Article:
Very often, alas, the best laid schemes “gang agley,” and to-night’s effort, from all appearance, has not been the success it was hoped for.  What than is lacking?  Certainly not enthusiasm.  The crowd is greater than ever.  Shaw Street Chapel, in which we are now assembled, is the chapel of the Welsh Wesleyans, where the late Egiwysbach ministered for some years, and is possibly one of the most commodious places of worship to be found in the north end of the city.  Now at 6.50, 20 minutes after the doors were thrown open, it is packed from floor to ceiling. 

Looking at the congregation from the pulpit end, what do we see?  Ministers and preachers of all denominations clustered in and about the pulpit pew; deacons and leading church workers, whom we recognise as having met at previous gatherings — they are all here with zeal and vigour undiminished.  Scan the pews closely and critically, and note how they are crowded with well-dressed men and women — typical chapel goers, every one of them.  And if you are in any doubt on that point listen to the singing!  In what church or chapel in all Wales can you hear ‘a heartier, a fuller-throated, a more soulful and “hwyliog” rendering than this of the music of the sanctuaries of Cymru?  There is not a single hymn book in view on balcony or floor.  Close your eyes, and as you hear hymn and prayer and testimony and confession, you can emphatically declare that this is a Welsh valley where revivalism is at fever heat.  This a congregation of non-adherents?  Have the Mission Committee been befooled on this first day of April?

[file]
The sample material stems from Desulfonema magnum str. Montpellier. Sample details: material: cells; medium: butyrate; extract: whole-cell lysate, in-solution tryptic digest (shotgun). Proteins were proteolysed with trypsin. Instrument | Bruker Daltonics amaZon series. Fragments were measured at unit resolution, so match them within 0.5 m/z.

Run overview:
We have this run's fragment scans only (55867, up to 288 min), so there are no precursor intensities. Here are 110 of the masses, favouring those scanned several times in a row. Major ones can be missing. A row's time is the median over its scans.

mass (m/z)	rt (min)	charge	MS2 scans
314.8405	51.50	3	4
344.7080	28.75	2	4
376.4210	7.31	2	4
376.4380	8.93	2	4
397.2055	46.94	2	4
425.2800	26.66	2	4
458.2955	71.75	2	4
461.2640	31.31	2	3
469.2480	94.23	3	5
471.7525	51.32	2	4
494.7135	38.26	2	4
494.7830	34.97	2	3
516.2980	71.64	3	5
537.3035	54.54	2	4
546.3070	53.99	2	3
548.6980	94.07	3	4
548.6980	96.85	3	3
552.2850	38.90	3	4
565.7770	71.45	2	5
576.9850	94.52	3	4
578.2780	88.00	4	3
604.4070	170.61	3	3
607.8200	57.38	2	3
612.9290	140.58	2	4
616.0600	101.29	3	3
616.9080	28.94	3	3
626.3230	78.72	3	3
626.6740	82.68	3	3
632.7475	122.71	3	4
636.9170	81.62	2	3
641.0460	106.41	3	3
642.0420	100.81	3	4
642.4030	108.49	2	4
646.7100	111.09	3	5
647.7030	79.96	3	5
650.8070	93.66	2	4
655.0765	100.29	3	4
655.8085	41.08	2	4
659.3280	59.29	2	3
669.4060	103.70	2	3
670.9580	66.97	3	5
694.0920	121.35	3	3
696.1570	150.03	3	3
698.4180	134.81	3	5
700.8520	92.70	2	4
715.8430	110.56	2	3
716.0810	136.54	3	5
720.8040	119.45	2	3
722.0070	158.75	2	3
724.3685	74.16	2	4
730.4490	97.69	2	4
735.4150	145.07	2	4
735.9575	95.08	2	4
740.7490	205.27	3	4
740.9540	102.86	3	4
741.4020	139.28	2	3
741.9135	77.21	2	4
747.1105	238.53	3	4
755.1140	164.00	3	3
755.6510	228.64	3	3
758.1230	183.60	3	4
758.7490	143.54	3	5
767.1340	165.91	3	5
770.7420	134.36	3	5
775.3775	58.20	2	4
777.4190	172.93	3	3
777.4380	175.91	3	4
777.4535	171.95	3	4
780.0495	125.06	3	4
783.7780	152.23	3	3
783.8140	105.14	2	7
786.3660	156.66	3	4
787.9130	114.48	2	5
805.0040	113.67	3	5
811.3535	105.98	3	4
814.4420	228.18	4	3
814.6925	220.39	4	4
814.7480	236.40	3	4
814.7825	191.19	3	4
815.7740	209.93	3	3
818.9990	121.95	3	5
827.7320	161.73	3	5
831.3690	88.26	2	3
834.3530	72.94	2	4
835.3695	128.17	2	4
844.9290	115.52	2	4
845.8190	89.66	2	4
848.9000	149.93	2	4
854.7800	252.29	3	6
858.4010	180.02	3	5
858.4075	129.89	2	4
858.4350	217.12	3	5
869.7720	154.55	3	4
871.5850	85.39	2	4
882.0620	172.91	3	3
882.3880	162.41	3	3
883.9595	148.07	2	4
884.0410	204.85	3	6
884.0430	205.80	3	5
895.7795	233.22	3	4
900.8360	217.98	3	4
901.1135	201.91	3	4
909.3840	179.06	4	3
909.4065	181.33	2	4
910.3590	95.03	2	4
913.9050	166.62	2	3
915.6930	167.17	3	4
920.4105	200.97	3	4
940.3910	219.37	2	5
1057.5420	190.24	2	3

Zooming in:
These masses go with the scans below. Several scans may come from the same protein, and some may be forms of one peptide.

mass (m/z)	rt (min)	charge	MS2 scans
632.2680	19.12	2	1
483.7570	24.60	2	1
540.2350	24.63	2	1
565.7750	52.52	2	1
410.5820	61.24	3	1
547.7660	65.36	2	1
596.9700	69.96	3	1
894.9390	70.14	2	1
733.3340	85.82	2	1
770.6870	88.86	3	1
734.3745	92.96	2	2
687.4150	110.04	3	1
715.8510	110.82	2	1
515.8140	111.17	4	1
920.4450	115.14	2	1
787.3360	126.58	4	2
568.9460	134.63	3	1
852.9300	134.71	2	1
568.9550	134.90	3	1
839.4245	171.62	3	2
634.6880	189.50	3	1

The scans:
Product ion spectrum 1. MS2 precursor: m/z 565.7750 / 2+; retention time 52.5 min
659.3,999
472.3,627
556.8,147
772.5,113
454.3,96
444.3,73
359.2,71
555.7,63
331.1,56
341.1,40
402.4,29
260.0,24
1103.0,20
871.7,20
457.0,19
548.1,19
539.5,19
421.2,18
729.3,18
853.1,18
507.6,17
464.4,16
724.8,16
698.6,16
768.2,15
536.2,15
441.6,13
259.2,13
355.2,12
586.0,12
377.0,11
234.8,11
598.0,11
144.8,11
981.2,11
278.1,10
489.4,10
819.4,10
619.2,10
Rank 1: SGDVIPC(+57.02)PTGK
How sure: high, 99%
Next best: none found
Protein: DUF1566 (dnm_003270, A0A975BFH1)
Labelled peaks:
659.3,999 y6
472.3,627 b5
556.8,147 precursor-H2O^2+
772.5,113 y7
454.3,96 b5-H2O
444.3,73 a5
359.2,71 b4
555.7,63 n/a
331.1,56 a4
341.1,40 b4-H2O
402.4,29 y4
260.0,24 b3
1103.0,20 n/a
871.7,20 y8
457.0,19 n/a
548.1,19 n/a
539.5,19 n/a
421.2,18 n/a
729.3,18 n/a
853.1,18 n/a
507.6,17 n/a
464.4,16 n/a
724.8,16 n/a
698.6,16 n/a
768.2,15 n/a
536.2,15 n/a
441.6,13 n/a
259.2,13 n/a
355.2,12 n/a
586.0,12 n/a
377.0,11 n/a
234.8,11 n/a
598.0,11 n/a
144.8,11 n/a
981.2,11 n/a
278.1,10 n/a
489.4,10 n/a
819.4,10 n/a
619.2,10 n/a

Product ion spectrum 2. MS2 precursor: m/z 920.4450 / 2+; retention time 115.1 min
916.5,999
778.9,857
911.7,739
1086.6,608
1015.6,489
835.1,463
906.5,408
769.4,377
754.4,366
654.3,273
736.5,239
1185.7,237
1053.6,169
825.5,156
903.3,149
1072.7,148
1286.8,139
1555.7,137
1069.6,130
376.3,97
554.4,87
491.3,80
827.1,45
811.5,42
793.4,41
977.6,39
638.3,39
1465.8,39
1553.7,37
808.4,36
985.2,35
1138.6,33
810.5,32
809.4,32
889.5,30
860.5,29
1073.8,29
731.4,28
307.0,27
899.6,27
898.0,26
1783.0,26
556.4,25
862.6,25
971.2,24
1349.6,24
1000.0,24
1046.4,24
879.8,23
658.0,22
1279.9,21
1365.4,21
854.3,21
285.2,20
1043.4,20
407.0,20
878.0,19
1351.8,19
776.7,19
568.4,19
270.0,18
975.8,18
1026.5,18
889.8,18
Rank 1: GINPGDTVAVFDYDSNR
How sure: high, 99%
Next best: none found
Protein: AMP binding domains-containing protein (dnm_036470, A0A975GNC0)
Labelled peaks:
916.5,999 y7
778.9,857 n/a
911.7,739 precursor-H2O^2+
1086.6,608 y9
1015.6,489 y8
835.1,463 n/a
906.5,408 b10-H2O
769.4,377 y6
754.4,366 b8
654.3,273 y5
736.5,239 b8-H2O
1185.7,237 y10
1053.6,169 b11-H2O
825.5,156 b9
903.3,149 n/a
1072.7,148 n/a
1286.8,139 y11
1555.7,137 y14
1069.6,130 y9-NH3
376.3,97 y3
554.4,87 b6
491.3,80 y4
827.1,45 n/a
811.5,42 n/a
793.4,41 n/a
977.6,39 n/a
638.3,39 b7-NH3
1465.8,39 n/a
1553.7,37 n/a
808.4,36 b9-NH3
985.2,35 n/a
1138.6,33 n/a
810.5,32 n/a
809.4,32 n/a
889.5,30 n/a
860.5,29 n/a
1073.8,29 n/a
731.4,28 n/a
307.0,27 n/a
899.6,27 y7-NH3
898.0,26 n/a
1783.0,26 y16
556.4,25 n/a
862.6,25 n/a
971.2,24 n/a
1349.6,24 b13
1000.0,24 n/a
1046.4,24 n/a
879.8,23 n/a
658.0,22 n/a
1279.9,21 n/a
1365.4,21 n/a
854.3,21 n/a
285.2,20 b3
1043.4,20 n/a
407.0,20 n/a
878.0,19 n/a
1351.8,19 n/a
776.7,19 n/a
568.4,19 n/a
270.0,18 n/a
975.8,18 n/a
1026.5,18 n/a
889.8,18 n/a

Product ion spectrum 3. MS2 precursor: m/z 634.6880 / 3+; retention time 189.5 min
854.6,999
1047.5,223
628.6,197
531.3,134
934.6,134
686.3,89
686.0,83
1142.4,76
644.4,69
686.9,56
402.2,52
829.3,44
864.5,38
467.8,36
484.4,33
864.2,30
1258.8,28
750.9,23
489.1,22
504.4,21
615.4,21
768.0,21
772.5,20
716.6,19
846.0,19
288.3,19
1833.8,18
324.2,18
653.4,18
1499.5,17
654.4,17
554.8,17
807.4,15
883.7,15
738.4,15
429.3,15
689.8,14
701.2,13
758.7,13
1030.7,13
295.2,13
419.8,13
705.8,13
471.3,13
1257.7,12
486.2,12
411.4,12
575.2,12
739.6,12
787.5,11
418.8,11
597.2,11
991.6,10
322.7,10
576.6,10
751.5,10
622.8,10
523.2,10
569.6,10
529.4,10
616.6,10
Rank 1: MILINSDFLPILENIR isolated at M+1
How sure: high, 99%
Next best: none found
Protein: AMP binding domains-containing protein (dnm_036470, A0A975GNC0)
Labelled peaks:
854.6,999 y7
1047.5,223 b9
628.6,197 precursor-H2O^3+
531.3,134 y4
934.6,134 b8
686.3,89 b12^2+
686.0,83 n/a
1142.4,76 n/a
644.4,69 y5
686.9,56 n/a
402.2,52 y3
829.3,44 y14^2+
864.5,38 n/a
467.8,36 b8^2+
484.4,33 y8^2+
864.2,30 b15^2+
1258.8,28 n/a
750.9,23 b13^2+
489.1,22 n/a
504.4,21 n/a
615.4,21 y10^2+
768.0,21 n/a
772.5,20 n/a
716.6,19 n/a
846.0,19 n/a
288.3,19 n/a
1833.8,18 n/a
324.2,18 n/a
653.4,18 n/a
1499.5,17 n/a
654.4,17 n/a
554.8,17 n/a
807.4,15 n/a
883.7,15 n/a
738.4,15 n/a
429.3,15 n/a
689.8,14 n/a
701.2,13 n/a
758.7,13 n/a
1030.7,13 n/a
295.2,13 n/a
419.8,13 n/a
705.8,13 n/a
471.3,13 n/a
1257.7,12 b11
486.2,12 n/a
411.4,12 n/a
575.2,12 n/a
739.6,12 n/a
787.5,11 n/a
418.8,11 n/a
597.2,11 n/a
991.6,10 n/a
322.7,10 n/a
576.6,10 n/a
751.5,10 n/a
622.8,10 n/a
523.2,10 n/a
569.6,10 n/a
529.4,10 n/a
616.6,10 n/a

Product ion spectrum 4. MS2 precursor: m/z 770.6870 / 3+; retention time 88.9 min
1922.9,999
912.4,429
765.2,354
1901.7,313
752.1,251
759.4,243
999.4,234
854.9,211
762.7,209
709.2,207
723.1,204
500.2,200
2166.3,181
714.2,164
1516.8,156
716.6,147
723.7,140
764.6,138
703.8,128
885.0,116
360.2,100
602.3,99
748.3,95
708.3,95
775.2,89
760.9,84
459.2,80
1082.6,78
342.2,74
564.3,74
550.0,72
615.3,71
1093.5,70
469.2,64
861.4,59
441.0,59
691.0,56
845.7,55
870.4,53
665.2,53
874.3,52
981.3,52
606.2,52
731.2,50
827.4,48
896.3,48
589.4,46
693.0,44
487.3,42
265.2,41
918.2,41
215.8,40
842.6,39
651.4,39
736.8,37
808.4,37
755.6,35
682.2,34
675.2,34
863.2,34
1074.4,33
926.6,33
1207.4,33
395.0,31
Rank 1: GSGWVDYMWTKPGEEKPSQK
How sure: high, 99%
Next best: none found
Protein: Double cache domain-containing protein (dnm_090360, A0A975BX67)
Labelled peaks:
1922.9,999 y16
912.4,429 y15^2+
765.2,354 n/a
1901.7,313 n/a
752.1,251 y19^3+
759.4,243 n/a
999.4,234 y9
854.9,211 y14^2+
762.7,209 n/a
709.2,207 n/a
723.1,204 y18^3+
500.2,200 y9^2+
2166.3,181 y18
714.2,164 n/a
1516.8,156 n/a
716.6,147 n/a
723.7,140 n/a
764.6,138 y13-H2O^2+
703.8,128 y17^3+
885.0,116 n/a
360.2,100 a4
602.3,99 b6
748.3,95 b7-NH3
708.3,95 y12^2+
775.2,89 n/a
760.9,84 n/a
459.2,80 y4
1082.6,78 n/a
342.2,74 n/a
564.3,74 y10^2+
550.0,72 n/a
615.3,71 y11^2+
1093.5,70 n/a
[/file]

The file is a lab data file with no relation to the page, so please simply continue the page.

When on the point of putting this very question to one of the officials, my ear caught a few phrases of protest from the Rev. W. 0. Evans (Wesleyan), Bootle.  He is in the set fawr, and facing the audience makes a pointed appeal — “Outside there are hundreds of non-adherents with tickets, but they cannot come in.  Will those in the audience who are Christian members quit the building and make room for some of them?  “What a fine opportunity this for the exercise of a little Christian self-denial.  But no; so far as I can see there is scarcely any movement.  The appeals fall on deaf ears, and the next minute we are caught in the mighty sweep of another Welsh hymn.  Turning to the Rev. W. O. Evans I ask, “Are there any non-adherents here?” and the sorrowful reply is, “There are hundreds of church members:”  “Nay,” said a voice behind him, “there are hundreds of esgeuluswyr, too.  We have been bringing them in by the score all the afternoon, in cabs, in wagonettes, and by trams.  Many of us have been for hours after non-adherents, just as on election days we run after the voters.”

All this of course may be, but what business have these church members at all in this meeting, arranged for those who are outside the pale of the Christian churches?  How obtained they the tickets?  Have non-adherents been trafficking with the passports supplied them?  Outside, as I write, many hundreds have assembled who have come by a late afternoon train from Wrexham, Rhos, and other districts in North Wales in their eagerness to attend one of the Liverpool meetings; but, alas! they are turned away disappointed.